The mnemonic for Chapter 4, Endocrine, nutritional and metabolic diseases (E00-E89), is “Endocrine.” If we see an exam question with E11.65 as one of the possible answers, we can see from the first letter “E” that it relates to the endocrine system. When looking up E11.65, it takes us to Type 2 diabetes mellitus with hyperglycemia.

Type 2 diabetes mellitus is a disorder of the endocrine system, and hyperglycemia is a complication of diabetes. Therefore, it makes sense that the first letter is “E“.

Example #3

A patient is diagnosed with major depressive disorder, recurrent, mild.

If I know my mnemonics, even before I look up the code for this diagnosis, I know that the first letter of the code is an “F“. The reason I know this is because the mnemonic for Chapter 5, Mental, behavioral, and neurodevelopmental disorders (F01-F99), is “Feelings of hopelessness.” The first letter is “F,” and depression codes are located in Chapter 5.

I can verify this by looking up the code in the Alphabetic Index under disorder, depressive, major, recurrent, F33 Major depressive disorder, recurrent. In the Tabular, F33.0 can be verified as Major depressive disorder, recurrent, mild.

Download the Free Cheat Sheet

Hopefully, now you get the idea of how mnemonics work for mastering ICD-10-CM codes by the chapter letters. And once you have the ICD-10-CM Chapter Cheat Sheet with all of the mnemonics listed, it should be even more clear and make things much easier.

To download the free cheat sheet, complete the form below. And if you like it — and I believe you will — please let me know down below in the comments and share it with others who may benefit from it.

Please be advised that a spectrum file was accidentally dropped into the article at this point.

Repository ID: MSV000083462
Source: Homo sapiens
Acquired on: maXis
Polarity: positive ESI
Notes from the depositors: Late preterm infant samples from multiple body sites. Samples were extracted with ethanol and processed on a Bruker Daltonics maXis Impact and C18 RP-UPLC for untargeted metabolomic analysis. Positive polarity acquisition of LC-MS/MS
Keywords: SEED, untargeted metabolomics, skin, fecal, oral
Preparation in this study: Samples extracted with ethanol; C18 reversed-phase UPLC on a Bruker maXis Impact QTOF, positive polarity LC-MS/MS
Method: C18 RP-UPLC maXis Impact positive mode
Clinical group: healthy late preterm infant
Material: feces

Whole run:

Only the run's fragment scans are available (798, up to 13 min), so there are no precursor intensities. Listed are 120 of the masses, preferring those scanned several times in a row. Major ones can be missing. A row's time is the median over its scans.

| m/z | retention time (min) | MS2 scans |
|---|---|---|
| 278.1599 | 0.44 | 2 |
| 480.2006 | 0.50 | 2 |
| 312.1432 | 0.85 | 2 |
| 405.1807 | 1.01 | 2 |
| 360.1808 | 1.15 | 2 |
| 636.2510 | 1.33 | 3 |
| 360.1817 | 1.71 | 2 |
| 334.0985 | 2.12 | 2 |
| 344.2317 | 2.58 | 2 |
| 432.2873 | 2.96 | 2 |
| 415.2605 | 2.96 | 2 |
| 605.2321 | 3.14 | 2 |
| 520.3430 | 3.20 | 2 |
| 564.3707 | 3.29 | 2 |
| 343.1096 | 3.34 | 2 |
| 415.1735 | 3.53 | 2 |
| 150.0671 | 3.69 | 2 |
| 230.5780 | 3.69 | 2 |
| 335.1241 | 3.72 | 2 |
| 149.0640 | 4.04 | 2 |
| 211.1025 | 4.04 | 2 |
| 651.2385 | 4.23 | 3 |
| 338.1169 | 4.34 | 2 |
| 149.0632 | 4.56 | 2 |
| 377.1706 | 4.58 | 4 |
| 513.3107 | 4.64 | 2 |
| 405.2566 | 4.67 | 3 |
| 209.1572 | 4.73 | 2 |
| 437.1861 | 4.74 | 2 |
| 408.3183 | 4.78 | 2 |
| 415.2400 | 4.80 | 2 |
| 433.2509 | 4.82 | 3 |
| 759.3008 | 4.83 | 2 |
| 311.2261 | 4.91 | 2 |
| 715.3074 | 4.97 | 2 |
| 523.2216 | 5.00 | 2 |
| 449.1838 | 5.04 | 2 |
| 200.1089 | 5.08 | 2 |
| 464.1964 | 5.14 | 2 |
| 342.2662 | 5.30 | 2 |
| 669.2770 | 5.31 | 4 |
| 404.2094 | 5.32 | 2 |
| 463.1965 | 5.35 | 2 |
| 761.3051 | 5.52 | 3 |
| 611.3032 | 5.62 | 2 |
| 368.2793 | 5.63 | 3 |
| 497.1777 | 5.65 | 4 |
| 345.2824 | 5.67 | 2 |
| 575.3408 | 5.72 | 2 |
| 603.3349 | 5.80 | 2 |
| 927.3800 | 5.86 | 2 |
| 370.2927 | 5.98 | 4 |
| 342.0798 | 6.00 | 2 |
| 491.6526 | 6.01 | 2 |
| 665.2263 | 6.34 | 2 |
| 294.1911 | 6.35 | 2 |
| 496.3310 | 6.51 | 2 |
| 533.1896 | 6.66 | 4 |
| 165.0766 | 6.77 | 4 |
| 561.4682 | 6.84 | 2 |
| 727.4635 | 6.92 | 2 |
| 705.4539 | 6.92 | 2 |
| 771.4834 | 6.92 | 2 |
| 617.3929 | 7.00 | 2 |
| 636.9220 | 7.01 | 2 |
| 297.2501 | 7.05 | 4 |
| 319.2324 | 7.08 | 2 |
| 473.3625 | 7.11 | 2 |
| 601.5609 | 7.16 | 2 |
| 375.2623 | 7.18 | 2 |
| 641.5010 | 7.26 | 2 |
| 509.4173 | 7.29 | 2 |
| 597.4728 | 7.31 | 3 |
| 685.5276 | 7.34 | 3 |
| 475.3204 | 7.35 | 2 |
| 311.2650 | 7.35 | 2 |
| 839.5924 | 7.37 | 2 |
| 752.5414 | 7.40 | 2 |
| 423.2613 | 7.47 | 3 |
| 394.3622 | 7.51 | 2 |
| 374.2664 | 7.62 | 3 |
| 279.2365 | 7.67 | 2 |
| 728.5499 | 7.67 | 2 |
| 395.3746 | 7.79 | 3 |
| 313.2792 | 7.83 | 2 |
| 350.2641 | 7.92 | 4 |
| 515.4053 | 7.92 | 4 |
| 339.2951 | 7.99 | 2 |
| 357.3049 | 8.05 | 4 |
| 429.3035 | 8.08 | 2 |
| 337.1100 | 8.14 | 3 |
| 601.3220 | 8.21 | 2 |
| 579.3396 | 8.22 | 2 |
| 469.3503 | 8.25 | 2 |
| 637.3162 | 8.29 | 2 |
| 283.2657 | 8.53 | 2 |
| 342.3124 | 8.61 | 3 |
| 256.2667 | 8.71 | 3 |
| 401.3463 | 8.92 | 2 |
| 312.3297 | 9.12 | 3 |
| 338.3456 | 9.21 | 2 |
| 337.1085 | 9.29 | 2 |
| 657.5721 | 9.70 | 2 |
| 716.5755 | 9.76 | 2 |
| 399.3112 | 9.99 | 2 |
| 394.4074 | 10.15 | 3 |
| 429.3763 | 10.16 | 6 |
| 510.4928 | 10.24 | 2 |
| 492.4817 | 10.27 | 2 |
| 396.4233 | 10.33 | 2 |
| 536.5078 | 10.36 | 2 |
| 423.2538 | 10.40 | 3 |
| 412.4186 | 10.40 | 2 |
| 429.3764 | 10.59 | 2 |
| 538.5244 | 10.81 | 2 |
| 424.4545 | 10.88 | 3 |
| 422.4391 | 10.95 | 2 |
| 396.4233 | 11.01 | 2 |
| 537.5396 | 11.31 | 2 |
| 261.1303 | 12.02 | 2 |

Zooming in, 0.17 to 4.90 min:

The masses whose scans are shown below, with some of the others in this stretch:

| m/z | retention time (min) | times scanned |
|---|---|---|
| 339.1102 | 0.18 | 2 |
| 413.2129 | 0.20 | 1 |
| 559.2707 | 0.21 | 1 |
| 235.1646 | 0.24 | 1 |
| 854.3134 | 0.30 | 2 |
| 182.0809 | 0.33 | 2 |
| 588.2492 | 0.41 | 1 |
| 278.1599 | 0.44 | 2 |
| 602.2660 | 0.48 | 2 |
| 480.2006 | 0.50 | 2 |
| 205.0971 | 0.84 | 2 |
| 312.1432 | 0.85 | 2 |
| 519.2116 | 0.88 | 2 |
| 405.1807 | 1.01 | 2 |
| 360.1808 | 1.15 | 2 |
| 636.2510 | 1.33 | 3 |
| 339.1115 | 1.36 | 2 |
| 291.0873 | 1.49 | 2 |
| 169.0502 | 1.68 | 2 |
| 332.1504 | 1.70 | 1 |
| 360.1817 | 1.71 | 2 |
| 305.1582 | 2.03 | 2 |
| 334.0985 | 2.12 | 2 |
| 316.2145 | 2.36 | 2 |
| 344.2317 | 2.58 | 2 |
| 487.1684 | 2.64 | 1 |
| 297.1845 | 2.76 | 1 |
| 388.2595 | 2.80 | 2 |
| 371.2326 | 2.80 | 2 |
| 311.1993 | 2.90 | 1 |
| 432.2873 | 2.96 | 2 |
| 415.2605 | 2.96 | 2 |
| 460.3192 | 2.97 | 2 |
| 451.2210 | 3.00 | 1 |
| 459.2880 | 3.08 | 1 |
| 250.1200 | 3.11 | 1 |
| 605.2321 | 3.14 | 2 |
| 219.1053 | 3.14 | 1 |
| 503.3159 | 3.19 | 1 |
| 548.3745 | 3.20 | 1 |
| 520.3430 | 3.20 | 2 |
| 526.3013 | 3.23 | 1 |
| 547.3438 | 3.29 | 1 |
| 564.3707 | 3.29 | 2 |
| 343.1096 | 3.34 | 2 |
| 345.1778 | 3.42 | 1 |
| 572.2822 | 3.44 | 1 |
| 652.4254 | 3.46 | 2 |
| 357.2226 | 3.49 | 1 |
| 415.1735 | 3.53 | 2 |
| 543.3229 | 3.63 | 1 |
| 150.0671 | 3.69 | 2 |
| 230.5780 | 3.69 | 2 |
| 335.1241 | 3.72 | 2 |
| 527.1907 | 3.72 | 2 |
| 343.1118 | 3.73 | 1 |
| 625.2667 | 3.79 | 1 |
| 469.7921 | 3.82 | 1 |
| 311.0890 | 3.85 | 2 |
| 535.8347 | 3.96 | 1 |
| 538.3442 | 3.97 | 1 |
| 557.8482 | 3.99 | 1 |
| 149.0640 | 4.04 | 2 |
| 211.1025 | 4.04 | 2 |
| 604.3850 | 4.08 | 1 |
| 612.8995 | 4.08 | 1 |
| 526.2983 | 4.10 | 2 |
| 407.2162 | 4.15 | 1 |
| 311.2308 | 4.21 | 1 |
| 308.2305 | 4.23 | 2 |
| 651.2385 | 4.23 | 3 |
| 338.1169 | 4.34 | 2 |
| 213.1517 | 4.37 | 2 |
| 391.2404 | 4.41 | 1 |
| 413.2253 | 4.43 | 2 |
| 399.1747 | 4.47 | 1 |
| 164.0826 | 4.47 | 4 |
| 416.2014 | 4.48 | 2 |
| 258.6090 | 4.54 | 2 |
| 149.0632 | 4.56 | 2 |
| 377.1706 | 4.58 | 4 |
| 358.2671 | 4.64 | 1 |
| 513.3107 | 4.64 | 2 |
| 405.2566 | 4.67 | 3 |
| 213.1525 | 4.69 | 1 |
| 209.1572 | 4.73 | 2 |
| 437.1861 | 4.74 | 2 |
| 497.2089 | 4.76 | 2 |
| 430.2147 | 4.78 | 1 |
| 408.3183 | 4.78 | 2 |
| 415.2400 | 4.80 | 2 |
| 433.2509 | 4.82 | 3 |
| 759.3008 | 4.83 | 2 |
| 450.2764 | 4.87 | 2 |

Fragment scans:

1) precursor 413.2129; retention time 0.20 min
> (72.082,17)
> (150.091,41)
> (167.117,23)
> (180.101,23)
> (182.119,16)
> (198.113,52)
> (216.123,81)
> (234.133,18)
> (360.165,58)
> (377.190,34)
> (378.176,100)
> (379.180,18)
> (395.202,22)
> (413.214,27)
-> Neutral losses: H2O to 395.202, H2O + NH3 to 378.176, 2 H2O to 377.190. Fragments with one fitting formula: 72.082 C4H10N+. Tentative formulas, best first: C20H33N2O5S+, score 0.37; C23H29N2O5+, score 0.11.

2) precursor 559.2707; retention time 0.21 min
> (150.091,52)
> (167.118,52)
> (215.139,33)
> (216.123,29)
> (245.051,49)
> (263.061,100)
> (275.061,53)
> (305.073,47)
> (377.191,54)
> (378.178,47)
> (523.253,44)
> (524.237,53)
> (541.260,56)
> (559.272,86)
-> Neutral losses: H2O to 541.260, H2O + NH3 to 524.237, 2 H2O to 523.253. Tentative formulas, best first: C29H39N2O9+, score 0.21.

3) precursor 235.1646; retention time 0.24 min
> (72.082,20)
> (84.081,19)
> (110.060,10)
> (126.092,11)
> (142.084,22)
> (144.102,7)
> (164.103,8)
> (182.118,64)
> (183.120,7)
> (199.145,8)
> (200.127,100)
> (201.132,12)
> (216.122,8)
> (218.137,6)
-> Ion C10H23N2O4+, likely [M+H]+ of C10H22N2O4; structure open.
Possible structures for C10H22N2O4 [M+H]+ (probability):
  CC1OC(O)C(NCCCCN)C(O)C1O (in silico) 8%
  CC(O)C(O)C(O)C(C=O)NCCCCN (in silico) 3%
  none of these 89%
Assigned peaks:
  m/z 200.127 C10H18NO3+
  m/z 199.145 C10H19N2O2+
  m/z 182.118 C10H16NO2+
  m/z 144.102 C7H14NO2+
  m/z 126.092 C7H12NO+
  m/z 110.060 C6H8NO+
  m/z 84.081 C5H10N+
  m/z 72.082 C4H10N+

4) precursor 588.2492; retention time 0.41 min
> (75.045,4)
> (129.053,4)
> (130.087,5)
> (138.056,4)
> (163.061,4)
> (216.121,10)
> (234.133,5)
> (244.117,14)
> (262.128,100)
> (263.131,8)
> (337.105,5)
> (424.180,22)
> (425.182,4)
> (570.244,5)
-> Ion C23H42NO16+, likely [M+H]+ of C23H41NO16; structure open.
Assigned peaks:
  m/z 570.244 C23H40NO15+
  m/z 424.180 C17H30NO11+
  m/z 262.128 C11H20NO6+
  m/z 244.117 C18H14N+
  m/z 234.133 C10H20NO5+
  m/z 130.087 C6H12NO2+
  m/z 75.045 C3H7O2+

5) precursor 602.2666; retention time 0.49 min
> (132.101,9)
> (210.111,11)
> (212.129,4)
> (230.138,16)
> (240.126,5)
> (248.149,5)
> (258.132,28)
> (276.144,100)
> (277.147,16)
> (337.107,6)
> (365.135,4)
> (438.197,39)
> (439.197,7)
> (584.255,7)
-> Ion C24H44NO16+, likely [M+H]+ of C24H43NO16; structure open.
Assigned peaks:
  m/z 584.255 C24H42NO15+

Note: This Chapter Cheat Sheet is the same one I offered for FY 2022. No changes have been made.

How mnemonics make it quicker and easier to save time on the next medical coding exam.

That’s not all! After you have reviewed this information and downloaded the chapter cheat sheet, be sure and take the short quiz to find out if you are a true ICD-10-CM Medical Coding Expert!

If you like this article, please share it.


      1. Hi Marcheri,

        I understand that it can be hard to retain new information, especially when there may be a lot coming at you at once. Some things that have helped me, no matter what I’ve been learning, are to try to pick a designated place in my home that is quiet without distractions and I only focus on one topic at a time; study at a time of day or night that I am my sharpest (if my schedule allows); take notes and write things in my own words to help retain it better; take plenty of breaks; get plenty of sleep.

        Depending on your learning style, you may prefer to read and see images, listen to others explain, or you may prefer to learn by doing hands-on activities. I am a combination of all of these, so I appreciate a variety of ways to learn and retain information.

        As far as specific tips as they relate to your medical coding education, I would say the main thing is to know your coding guidelines and know where to find the information in your coding manuals. You can’t memorize everything. Tab your books, write any notes in the margins, and use highlighters to emphasize the important information.

        I kind of looked at my manuals like my bible when I was learning and preparing for the certification exam. And practice, practice, practice. Apply what you have learned to as many coding quizzes as you can take.

        When you do sit for the certification exam, remember it is timed. You are not expected to code as you would do in a real-world situation. You will be given multiple-choice questions.

        As an example, a coding scenario reads that a patient has been diagnosed with external hemorrhoids, and the choices are A) K64.4; B) J44.9; C) J18.9; D) K64.1, K57.30. If we know our chapters based on the first letter, we know that we can quickly eliminate B and C because those two codes are located in the respiratory system chapter (think “J” for junk in the lungs), and codes for hemorrhoids are located in the digestive system chapter (think “K” for Kaopectate).

        I hope this helps.